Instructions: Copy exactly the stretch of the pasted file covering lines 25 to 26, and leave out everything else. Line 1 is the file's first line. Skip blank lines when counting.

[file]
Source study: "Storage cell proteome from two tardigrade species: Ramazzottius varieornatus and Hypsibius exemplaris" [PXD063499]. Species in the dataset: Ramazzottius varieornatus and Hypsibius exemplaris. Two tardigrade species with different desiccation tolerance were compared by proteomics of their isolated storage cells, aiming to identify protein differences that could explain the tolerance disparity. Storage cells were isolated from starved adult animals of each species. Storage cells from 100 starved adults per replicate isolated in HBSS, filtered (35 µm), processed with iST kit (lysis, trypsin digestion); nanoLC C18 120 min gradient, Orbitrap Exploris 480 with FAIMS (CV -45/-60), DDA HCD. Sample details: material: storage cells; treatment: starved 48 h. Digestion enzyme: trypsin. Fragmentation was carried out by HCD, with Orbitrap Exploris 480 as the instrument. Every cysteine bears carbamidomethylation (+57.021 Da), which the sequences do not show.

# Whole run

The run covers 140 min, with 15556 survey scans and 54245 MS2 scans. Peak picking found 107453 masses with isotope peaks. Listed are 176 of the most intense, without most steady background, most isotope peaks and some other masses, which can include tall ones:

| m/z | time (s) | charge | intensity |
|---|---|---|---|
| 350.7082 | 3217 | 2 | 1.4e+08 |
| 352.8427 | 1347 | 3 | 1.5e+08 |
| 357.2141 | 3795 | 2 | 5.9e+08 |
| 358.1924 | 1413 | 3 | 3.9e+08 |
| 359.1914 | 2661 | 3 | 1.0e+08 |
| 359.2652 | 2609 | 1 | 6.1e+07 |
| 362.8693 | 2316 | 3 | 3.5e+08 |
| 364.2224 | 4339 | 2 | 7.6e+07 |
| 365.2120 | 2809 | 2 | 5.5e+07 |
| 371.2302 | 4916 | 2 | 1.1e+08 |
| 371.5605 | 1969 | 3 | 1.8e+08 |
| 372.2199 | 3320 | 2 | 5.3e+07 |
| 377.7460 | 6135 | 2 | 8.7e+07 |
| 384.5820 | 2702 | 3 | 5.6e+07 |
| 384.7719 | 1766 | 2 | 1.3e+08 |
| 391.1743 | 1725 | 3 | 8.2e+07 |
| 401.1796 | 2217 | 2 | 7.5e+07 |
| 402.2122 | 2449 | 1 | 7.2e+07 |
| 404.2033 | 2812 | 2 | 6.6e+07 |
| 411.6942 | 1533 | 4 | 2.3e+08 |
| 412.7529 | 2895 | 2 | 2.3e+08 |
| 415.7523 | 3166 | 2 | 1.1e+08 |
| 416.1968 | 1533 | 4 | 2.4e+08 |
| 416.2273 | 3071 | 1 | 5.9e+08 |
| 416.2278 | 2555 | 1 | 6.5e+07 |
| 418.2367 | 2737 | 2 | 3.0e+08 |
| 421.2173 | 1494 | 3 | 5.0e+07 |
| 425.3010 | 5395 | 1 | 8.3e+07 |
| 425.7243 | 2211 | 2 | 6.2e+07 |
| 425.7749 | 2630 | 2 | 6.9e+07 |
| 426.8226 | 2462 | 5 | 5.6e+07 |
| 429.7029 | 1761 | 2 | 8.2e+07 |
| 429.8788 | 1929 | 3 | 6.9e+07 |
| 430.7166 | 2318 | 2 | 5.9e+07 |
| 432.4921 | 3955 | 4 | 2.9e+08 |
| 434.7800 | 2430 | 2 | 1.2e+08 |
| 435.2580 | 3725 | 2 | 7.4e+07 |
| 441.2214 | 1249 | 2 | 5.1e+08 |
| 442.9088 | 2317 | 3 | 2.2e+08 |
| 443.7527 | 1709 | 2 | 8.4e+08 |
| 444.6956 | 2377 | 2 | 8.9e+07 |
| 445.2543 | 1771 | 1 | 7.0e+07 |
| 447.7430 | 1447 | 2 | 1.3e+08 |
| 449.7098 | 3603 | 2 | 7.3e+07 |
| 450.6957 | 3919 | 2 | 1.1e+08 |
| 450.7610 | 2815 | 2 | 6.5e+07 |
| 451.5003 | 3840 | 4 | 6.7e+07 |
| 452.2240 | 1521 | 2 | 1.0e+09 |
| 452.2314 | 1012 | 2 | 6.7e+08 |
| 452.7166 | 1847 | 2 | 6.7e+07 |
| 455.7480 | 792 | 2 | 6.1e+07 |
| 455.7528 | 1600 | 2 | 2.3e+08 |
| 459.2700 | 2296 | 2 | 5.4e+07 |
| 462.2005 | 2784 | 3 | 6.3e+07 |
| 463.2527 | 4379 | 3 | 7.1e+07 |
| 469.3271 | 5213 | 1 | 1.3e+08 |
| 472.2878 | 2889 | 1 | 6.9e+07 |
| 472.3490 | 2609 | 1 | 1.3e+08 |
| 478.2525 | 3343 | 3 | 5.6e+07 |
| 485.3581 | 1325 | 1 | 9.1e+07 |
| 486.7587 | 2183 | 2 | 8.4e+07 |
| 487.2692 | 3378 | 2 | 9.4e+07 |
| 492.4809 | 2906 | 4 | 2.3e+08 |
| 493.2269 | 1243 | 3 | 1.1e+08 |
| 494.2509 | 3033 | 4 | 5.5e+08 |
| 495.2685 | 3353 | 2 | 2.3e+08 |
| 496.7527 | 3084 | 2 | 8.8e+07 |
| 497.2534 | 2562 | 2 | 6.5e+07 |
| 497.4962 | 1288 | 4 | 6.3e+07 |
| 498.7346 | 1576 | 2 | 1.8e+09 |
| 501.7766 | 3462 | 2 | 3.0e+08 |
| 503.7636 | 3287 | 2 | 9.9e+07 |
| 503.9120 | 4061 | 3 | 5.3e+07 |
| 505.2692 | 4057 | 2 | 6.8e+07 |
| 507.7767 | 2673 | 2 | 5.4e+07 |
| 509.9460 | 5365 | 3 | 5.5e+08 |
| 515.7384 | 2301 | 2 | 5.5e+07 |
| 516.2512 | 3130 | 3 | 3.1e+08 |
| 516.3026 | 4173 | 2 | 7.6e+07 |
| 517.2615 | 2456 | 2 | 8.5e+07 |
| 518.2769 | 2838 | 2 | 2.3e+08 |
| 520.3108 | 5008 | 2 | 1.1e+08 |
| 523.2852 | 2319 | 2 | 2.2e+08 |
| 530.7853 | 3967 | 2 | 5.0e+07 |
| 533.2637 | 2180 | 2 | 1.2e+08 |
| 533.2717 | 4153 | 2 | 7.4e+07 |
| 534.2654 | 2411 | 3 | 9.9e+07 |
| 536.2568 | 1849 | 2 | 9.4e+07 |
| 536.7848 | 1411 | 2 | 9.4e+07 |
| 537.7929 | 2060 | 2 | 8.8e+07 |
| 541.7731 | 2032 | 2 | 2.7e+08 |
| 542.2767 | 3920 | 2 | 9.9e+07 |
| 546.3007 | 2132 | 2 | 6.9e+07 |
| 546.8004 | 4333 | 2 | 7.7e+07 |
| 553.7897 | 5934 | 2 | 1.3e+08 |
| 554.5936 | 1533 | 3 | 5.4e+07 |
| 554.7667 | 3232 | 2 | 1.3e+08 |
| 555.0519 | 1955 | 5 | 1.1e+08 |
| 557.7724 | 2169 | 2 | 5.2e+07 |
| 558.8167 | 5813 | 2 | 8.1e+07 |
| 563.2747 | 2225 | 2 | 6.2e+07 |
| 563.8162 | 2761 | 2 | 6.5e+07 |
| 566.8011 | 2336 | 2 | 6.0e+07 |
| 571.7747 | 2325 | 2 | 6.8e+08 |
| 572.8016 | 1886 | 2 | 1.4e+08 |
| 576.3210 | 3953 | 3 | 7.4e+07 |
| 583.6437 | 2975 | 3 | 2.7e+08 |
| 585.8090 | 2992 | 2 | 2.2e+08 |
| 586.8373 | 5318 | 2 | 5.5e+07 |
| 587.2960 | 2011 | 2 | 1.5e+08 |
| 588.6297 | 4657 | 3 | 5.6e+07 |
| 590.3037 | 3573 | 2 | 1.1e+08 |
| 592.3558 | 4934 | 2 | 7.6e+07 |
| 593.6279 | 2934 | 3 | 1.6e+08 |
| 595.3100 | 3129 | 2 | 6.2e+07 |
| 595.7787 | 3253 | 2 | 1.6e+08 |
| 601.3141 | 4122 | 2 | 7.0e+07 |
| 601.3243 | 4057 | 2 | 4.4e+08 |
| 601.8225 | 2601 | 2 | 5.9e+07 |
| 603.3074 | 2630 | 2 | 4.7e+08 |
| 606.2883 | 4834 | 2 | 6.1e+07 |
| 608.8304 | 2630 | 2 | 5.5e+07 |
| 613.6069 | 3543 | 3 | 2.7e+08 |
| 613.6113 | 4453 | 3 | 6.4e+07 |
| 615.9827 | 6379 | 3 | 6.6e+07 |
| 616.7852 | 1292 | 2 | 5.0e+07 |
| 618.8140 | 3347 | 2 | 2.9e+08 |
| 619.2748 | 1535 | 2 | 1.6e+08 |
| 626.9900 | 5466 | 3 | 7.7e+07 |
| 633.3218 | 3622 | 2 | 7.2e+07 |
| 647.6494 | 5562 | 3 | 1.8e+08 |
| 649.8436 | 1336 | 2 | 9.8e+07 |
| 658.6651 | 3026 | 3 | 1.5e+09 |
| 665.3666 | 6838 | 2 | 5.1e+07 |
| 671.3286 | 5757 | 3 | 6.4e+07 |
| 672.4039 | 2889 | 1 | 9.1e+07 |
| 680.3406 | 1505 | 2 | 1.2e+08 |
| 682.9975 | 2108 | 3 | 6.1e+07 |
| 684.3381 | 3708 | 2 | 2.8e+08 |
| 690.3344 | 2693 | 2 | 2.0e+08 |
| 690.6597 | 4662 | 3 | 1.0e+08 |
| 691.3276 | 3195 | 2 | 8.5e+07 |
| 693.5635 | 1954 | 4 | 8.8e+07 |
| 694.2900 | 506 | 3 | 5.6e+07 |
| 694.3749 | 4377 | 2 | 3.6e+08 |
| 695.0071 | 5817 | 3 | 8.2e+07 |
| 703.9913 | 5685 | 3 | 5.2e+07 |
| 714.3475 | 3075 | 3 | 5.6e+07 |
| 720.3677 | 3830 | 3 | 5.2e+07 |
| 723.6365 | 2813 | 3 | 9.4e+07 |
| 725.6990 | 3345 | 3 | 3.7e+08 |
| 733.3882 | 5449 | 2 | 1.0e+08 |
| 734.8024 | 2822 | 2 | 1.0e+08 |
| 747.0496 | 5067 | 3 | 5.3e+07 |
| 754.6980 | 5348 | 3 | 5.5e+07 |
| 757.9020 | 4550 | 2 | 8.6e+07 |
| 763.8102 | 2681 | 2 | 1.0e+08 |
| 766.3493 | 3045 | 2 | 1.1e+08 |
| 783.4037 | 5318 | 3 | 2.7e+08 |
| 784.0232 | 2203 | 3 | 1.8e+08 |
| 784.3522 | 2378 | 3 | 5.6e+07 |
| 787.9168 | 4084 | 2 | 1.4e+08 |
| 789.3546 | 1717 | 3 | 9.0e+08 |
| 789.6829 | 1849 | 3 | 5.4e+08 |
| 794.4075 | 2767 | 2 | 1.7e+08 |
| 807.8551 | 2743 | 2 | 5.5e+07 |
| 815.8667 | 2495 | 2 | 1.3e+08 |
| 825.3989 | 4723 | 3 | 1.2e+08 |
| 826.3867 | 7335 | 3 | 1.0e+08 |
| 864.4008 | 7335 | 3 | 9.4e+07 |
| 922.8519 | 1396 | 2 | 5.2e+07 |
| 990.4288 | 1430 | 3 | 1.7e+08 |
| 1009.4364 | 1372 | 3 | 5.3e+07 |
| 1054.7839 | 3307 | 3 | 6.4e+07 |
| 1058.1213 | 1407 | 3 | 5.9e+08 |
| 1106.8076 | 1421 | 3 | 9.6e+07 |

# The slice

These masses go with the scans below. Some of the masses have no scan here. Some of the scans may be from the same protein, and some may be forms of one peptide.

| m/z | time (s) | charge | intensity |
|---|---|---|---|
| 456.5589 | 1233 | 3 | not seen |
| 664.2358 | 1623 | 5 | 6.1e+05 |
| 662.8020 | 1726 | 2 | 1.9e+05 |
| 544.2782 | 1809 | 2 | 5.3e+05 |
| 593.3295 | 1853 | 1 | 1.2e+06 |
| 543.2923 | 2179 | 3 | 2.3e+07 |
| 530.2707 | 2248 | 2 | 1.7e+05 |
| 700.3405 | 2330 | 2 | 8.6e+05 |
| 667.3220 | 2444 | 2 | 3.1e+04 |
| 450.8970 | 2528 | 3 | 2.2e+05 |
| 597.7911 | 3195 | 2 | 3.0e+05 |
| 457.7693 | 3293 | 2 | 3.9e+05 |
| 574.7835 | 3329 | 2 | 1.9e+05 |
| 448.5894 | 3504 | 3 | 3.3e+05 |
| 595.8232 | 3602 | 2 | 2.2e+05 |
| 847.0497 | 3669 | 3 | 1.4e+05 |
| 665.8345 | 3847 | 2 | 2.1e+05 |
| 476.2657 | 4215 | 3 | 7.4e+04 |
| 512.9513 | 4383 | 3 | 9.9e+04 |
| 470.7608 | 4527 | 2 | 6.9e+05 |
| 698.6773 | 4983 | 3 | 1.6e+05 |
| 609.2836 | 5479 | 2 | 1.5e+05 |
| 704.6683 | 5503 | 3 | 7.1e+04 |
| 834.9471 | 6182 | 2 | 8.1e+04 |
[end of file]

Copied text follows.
| 411.6942 | 1533 | 4 | 2.3e+08 |
| 412.7529 | 2895 | 2 | 2.3e+08 |